Salt & pepper crab, salt & pepper prawns, salt & pepper squid. How can anything dubbed as simply as "salt & pepper" taste so good? Problem though is they're often deep-fried dishes and I rarely deep fry anything at home. Don't get me wrong. I love deep-fried stuff and would frequently order them when I eat out. Let's face it. It's hard to beat that fat-epidemic-inducing combination of a crispy crunchy batter with a tender juicy bit of meat or vegetable pocketed inside.
I came home with a deep fryer years ago and still recall the look of fear my husband
gave me. He was scared I was going to slowly kill us with fat. Hot, sizzling, fat. I thought he was being overly dramatic. I wasn't going to use it all the time, I told him. As it turns out, when I saw how much oil I had to use to get that crispy crunch for my calamari, I balked. I haven't used that deep fryer since. I still see it, sitting at the bottom shelf of my parents' cleaning cupboard, taunting me for my purchase mistake.
I searched for a salt & pepper dish that didn't require deep frying and came across Adam Liaw's recipe for salt & pepper pork belly in his book "Asian After Work". This is his recipe with some very minor adjustments to suit my taste. I increased the garlic and shallots because they taste fantastic with rice and there never seems to be enough of them go around whenever I order this dish. This is a simple recipe you can easily whip for a week night meal. In fact, that's what the recipes in Adam Liaw's book are all about.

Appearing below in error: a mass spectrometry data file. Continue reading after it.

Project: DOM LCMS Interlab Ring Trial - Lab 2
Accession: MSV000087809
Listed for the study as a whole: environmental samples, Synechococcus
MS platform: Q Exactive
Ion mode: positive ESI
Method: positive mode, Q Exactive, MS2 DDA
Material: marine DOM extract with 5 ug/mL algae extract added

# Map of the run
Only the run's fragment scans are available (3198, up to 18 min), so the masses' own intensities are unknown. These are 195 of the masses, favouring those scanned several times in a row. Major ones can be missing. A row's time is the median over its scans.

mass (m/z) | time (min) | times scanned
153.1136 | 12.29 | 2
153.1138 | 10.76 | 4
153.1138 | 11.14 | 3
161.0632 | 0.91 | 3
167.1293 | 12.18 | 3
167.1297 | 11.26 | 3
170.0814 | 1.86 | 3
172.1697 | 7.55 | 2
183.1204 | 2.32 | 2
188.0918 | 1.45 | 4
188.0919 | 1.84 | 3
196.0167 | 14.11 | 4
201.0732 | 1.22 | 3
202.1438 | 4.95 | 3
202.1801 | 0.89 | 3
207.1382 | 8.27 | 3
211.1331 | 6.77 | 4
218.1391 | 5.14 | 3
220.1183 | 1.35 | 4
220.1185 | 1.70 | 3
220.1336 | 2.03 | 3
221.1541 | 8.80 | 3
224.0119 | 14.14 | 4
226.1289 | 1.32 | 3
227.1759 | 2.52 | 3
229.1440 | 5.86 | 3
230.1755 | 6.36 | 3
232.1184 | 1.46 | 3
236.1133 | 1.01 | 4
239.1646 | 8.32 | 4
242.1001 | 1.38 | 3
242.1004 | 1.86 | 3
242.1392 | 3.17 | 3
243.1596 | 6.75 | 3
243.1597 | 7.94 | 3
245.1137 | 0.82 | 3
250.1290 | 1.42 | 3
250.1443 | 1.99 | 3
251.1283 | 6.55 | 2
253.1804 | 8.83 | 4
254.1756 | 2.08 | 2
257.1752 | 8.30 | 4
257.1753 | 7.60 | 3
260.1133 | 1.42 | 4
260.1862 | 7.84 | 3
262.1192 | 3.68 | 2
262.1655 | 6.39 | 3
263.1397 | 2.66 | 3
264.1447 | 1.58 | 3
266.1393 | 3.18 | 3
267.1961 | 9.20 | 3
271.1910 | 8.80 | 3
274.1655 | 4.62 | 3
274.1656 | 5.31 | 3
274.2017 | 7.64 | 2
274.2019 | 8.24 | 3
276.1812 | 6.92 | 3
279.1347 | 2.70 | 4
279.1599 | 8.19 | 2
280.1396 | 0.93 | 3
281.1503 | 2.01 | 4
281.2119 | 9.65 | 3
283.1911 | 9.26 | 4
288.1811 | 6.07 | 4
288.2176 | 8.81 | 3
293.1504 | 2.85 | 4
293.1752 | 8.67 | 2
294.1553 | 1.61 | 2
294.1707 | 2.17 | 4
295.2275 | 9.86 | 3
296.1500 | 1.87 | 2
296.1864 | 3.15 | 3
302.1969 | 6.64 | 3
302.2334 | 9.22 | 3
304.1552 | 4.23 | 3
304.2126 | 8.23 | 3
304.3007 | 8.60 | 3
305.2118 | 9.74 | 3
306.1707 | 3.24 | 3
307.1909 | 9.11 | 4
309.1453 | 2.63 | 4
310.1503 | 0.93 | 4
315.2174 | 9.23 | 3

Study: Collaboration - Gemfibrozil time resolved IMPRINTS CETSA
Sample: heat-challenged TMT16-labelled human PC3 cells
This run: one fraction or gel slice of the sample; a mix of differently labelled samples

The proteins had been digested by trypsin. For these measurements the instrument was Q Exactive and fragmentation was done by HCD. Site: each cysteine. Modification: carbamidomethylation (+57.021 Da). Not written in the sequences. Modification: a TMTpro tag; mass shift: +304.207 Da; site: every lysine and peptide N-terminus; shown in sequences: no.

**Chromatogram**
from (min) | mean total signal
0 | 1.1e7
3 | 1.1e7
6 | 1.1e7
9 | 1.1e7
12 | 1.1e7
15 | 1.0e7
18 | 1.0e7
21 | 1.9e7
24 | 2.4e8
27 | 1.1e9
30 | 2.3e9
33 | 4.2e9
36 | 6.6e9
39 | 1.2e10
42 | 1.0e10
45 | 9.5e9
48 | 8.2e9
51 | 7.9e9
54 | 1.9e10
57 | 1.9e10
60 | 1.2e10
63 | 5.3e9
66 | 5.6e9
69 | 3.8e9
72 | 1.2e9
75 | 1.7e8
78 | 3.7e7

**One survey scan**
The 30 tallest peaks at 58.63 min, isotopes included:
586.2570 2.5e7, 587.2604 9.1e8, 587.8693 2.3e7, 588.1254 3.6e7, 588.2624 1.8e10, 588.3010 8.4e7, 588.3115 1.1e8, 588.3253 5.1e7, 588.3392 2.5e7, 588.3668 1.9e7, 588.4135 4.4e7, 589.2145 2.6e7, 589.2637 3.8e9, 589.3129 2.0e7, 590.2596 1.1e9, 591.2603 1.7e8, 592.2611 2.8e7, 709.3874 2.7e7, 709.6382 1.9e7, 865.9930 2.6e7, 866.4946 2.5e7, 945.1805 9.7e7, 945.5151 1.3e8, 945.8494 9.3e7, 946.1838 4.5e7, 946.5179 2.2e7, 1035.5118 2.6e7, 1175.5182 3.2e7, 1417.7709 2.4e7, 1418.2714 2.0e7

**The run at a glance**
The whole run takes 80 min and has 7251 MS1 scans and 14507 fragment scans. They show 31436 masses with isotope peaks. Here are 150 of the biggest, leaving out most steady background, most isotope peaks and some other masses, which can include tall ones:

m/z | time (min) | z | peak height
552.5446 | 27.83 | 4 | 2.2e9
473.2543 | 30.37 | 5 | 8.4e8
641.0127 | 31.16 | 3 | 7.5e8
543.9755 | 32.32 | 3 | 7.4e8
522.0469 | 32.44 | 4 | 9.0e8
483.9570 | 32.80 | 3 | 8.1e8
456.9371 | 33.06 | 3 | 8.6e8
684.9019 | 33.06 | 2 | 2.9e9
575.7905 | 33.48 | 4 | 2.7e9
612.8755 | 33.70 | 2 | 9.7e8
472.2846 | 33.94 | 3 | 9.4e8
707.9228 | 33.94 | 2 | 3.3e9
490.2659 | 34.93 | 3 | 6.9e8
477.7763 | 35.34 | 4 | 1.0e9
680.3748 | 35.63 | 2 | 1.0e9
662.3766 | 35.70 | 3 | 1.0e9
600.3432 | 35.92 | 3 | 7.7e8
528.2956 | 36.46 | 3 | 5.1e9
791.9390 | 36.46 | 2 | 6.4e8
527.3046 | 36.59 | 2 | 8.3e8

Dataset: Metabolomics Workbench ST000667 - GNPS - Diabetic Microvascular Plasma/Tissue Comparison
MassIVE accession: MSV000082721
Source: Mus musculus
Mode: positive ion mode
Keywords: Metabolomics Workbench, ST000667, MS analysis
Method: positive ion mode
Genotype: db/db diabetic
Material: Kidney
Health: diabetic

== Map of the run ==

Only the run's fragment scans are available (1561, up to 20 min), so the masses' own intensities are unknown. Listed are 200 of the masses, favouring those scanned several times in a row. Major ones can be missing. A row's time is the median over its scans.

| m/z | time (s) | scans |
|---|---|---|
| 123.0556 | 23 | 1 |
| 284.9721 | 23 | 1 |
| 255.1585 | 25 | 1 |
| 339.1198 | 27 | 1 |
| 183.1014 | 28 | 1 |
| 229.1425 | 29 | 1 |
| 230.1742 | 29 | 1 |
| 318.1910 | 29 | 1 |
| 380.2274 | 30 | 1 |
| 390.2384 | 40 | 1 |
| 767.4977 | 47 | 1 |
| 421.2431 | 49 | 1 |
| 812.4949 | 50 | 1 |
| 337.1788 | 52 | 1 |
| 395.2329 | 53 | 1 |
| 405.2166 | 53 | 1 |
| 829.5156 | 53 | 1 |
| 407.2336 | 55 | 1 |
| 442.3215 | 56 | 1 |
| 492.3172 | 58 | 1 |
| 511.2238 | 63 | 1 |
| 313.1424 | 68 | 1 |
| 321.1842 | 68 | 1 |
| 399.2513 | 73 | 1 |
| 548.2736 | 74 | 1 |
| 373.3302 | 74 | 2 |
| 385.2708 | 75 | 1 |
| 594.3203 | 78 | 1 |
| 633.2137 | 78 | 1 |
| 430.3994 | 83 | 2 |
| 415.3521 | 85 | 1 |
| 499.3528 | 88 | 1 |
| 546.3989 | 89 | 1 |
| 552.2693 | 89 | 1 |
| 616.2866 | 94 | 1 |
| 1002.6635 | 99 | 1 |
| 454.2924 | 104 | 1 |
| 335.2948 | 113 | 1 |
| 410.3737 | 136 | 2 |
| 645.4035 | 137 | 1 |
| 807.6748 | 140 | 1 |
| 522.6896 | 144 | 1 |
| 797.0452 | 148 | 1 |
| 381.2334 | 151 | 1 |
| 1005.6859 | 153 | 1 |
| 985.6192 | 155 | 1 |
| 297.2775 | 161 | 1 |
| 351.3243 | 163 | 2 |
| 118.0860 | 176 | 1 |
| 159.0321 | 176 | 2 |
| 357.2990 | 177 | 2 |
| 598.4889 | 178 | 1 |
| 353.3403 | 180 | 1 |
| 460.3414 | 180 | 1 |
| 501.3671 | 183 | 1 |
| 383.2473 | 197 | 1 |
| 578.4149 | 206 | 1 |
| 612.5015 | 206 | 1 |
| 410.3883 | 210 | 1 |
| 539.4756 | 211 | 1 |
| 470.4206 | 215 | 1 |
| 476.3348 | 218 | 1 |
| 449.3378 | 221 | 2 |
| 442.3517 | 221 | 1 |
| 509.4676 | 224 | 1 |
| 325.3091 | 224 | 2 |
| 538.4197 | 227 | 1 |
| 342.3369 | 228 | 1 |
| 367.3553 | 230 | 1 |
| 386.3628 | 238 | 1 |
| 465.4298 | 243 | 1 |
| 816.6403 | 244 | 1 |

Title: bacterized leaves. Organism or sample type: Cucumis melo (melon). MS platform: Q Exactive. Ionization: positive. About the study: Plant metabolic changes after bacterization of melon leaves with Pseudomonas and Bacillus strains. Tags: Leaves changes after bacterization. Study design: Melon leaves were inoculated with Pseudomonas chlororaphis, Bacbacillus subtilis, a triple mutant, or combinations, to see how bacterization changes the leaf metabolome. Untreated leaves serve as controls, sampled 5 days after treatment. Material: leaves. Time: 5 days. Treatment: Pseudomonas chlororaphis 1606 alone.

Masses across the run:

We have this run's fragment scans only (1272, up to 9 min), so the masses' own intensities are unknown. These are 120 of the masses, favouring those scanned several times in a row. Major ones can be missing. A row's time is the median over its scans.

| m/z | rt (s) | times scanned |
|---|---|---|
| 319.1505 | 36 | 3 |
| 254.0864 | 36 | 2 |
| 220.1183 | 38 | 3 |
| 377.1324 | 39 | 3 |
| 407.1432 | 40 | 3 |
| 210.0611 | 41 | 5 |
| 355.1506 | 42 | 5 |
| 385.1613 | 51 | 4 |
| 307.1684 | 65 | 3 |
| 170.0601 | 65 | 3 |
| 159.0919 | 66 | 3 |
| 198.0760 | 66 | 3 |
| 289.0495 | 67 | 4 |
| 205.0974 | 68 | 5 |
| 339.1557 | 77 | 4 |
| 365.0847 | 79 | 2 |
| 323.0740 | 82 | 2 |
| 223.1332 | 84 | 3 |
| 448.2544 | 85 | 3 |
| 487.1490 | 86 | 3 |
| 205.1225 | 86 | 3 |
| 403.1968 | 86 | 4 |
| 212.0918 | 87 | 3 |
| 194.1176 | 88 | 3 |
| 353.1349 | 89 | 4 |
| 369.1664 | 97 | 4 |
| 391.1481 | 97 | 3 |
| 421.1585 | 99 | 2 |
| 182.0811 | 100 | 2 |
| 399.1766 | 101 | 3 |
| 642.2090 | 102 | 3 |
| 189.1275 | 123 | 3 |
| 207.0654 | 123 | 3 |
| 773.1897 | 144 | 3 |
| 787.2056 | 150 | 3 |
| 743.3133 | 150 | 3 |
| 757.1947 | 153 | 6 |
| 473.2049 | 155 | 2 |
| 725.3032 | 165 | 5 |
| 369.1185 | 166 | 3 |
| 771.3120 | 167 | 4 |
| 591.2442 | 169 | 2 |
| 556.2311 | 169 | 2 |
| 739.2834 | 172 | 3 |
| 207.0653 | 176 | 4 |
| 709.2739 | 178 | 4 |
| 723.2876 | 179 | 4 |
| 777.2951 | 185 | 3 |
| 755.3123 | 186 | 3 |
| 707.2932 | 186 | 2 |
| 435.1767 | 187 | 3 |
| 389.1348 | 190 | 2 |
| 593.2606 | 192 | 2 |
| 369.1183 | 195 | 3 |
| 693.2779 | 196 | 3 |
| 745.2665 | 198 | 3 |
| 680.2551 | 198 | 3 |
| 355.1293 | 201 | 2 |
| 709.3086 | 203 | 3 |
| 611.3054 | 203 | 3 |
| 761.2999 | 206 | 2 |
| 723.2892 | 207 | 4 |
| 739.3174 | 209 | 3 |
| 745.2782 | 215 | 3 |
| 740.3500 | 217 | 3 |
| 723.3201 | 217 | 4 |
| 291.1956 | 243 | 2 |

500 g pork belly, skin removed
1 t sesame oil
4 garlic cloves, roughly chopped
1 bird's eye chilli, sliced
4 shallots (spring onions), white and light green sections only, trimmed and sliced
2 t sea salt flakes
1/4 t freshly ground black pepper
handful coriander leaves
Slice the pork into 3 cm squares, about 1 cm thick.
Heat wok until very hot and add sesame oil. Fry the pork in 3 batches until well browned on all sides and cooked through.
Remove any excess fat from wok and add garlic, chilli and shallots. Fry over very high heat until mixture is fragrant and garlic starts to brown. Return pork to the wok, add 1 t salt and the black pepper. Do a taste check and add more salt if needed. Toss to coat well. Transfer to warm plate and garnish with coriander.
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